Greetings in Spanish
Ready to learn some Spanish? Before you even start to go down the road of figuring out how to have a proper conversation, we will cover some of the basics. To do this lets start with some Spanish greetings. A greeting in itself is used in every culture as a courtesy for one another. Between friends, family, or even strangers, greeting one another is a sign of respect. Especially in Spanish speaking countries, giving a proper hello all the way to goodbye is proper in any setting. Unfortunately it can get a little confusing when you mix in gender and formal/informal sayings, but we will do our best to break it down for you.
Formal Greetings in Spanish
Tu – Translated to mean “you”, this form is often used when talking to people you know such as friends and family.
Usted – Also meaning “you”, this form is used for people you don’t know or when talking to an elder as a sign of respect.
Now that we have that out of the way, here is a list of some of the more common greetings you can use:
Hello in Spanish – “Hola”
Hola is the most basic way of greeting someone in Spanish. However, do you typically say hello to everyone? Most likely not. There are hundreds of ways you can say hello in Spanish and just like English, there are certain situations where it is proper. However, if you are visiting a Spanish speaking country don’t worry if you stick to Hola. Natives appreciate you even attempting to use their language and they will understand what you are saying.
Along with saying hi, it’s also polite to offer either a kiss or handshake. Again this depends on if you are in a formal or informal setting and you can let the other party member start if you aren’t sure.
Good Morning in Spanish – Buenos Días
Another popular greeting is saying Good Morning to one another. This is very common in any country and can easily replace having to say hello in the mornings. If you find yourself going out to get a cup of coffee or heading to an early business meeting, use Buenos Dias with your friends or peers.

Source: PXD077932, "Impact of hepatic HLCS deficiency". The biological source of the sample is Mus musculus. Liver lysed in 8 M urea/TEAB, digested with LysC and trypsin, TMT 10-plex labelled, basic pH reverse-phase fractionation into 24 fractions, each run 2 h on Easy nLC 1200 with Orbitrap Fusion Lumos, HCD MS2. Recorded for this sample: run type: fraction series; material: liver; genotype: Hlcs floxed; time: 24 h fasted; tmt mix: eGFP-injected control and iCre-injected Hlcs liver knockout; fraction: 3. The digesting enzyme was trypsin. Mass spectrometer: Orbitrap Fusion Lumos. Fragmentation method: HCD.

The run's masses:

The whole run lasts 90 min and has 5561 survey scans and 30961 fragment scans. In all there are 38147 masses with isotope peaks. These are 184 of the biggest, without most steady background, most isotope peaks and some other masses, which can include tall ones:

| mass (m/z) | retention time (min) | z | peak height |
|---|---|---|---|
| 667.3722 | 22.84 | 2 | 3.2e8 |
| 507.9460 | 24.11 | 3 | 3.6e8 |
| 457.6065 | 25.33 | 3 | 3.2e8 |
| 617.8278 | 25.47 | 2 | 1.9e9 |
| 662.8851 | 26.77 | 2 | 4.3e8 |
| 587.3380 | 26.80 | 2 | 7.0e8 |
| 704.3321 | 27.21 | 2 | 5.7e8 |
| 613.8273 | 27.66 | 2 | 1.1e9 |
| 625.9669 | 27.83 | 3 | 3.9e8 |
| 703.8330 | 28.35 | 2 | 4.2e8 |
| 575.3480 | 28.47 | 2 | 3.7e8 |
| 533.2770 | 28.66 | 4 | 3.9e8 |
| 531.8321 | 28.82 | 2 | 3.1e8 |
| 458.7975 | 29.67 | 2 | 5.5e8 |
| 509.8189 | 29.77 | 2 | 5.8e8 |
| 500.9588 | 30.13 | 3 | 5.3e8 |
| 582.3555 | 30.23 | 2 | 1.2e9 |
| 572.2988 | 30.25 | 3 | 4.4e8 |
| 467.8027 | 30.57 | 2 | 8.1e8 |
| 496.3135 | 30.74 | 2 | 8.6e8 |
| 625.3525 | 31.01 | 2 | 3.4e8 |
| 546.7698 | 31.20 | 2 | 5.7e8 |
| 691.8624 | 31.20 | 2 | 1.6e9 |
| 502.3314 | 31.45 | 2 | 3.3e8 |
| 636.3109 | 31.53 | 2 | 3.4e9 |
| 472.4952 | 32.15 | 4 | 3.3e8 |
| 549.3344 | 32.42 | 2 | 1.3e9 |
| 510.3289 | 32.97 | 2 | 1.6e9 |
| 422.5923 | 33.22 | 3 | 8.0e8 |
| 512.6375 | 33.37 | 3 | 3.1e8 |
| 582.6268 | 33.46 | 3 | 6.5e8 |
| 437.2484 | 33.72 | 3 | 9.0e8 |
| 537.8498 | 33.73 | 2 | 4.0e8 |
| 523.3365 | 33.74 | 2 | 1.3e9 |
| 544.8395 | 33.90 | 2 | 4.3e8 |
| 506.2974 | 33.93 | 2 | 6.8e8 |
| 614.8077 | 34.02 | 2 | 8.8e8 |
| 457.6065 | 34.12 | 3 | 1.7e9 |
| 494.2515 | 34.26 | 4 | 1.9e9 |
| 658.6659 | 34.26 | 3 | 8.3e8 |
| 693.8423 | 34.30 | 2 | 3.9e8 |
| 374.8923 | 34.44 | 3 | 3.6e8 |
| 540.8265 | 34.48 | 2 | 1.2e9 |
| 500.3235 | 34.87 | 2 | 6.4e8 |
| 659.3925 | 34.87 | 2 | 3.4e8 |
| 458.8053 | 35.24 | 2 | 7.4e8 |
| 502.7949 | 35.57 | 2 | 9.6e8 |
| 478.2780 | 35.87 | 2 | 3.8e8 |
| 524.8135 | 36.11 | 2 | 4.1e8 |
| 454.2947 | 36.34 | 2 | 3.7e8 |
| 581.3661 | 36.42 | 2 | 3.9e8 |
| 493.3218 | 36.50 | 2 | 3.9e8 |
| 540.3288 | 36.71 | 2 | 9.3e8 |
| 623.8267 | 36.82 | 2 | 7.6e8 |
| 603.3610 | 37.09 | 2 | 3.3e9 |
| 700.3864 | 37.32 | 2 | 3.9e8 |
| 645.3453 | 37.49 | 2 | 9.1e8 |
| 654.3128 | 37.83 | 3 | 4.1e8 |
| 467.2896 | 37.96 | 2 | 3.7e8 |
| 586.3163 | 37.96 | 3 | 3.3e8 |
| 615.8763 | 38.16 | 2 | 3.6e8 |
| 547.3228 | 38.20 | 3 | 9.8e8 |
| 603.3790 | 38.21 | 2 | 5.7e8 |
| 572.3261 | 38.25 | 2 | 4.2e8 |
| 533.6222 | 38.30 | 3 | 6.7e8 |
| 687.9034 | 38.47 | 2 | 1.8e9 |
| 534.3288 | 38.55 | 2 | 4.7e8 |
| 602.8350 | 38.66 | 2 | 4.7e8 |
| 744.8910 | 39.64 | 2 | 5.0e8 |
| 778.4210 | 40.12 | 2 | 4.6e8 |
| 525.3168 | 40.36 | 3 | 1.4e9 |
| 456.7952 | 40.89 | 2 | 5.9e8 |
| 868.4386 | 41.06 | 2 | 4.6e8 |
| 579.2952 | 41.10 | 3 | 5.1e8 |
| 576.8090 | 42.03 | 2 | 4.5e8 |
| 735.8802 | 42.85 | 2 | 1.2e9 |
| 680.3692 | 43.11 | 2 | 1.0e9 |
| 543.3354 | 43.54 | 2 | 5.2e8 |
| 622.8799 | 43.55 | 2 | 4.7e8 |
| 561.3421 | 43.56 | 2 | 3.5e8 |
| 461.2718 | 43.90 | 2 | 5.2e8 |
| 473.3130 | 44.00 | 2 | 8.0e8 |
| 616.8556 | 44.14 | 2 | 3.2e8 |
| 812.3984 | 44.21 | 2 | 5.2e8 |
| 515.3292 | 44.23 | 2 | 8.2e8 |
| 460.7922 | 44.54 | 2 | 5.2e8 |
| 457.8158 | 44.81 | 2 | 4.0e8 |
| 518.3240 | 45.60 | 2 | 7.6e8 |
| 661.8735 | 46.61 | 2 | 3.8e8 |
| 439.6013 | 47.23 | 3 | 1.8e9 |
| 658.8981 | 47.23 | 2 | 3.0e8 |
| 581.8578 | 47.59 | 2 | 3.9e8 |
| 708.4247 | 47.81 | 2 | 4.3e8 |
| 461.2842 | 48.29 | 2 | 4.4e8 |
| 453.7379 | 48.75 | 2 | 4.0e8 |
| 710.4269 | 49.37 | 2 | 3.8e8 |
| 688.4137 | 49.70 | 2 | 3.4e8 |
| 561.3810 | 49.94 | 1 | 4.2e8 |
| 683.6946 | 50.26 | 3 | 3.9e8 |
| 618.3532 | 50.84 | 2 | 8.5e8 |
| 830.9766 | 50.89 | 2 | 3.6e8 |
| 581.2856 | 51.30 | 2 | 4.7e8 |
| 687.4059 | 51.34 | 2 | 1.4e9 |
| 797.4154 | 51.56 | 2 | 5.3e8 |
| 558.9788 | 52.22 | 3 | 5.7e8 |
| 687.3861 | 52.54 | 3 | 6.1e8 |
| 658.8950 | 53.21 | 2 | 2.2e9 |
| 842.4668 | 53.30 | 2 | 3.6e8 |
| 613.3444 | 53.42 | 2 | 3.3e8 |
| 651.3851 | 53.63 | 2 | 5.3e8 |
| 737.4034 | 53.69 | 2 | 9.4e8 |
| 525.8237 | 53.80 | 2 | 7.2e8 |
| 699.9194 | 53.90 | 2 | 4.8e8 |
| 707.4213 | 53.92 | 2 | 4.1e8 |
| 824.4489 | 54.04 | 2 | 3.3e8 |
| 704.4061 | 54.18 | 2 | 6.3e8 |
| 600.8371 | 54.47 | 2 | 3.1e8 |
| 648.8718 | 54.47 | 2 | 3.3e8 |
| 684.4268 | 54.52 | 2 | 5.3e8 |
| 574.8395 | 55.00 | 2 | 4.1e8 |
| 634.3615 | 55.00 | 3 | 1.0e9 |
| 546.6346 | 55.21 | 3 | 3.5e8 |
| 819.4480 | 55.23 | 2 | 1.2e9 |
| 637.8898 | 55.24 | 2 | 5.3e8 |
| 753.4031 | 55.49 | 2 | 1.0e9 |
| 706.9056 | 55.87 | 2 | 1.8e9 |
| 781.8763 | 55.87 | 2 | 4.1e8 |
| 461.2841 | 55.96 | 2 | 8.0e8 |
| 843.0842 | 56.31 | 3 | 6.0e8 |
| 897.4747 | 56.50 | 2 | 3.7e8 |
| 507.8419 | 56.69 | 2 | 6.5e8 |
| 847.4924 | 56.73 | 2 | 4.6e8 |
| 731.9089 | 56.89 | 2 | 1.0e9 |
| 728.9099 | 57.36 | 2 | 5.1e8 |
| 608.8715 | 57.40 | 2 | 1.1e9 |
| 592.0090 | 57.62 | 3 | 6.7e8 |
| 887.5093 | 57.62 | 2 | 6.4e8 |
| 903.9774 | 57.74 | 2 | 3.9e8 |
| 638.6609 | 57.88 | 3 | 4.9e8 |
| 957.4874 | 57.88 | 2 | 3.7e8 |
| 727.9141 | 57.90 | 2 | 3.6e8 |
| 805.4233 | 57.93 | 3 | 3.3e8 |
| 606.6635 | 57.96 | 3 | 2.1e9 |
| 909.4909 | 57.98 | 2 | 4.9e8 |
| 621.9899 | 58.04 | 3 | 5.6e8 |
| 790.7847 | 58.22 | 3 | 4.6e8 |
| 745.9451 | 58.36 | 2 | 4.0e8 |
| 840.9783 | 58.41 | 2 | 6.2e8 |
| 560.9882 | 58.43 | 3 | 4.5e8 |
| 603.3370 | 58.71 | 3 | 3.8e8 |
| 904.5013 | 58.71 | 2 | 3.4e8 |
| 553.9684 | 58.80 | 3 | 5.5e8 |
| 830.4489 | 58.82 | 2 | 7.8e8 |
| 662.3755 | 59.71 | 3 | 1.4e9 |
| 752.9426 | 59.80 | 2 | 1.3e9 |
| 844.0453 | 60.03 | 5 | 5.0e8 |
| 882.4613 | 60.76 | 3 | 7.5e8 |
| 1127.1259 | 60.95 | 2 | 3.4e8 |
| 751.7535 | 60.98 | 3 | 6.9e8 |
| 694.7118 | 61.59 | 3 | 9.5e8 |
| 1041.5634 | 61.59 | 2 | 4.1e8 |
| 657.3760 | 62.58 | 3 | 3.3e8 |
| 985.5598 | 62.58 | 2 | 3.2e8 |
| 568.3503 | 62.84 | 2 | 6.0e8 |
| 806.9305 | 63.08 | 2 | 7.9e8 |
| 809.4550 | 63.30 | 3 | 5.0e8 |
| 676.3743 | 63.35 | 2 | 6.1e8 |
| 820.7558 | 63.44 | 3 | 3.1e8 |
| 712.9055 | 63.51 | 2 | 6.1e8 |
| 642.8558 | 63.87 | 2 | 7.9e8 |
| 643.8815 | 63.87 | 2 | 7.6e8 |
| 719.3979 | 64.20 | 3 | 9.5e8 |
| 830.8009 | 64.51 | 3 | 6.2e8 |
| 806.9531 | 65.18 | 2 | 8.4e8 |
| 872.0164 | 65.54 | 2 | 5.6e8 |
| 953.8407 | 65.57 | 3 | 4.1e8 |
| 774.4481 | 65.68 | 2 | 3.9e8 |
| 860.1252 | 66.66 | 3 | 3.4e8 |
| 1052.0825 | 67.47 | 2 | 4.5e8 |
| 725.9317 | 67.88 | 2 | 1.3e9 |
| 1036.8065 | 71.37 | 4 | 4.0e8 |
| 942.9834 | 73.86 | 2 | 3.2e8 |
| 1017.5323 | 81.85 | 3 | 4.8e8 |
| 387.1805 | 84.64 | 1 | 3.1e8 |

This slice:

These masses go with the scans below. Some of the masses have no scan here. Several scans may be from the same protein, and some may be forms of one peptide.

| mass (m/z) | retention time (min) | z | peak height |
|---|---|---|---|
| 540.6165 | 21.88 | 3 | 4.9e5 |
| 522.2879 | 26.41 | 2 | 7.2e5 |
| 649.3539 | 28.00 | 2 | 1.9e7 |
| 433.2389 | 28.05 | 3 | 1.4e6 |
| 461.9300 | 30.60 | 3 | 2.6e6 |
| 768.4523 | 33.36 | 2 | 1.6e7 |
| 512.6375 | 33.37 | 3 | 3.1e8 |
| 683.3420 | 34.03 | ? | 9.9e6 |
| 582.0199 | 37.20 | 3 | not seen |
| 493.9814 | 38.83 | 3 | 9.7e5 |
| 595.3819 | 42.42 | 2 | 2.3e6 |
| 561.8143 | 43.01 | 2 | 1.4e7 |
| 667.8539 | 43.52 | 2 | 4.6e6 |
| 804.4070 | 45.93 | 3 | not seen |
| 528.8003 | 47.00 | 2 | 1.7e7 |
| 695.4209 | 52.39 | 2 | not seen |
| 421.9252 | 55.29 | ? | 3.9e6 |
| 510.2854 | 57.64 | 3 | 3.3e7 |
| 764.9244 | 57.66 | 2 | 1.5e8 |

Good Afternoon in Spanish – Buenas Tardes
Just like saying Good Morning, as the day moves on you can start to say “Good Afternoon” as a greeting to one another. There isn’t really a set rule on the time of day, but most will start saying this after 2pm and before 9pm.
Thank You in Spanish – Gracias
Greetings aren’t just saying hi to one another. As you tour around, there are many situations where you should also say thank you in Spanish to be polite. From being dropped off by a taxi driver to being greeted at your hotel, use the Spanish word Gracias as a sign of thanks. Again there are many ways you can give thanks to one another, but this phrase is the most popular by far.
OK in Spanish – vale
As you start to pick up on more Spanish vocabulary, you may start to hear responses of vale, meaning ok. You may even find yourself starting to say it once someone helps you. This may not necessarily be a greeting, but it’s good to know when traveling.
You’re Welcome in Spanish – De Nada
Once you say thank you to someone, you will more then likely get a de nada in return. Thanking people and responding with you’re welcome are other common practices throughout the world, including Spanish speaking countries. Be sure to give thanks as well as respond in kind.
Have a Good Day in Spanish – Que tengas un buen día
It’s often polite to end a conversation either thanking the person or mentioning for them to have a good day. This is also customary in most countries so it shouldn’t be unnatural to finish your conversation with someone by using Que tengas un buen día.
Come Here in Spanish – Ven aca
You may find this phrase useful if you are traveling abroad and need help getting around. Instead of yelling at people for help, you can politely asking them to come here and start a conversation. Whether you need directions, want to ask a favor, or even help someone with their tie, asking for someone to come over will work every time.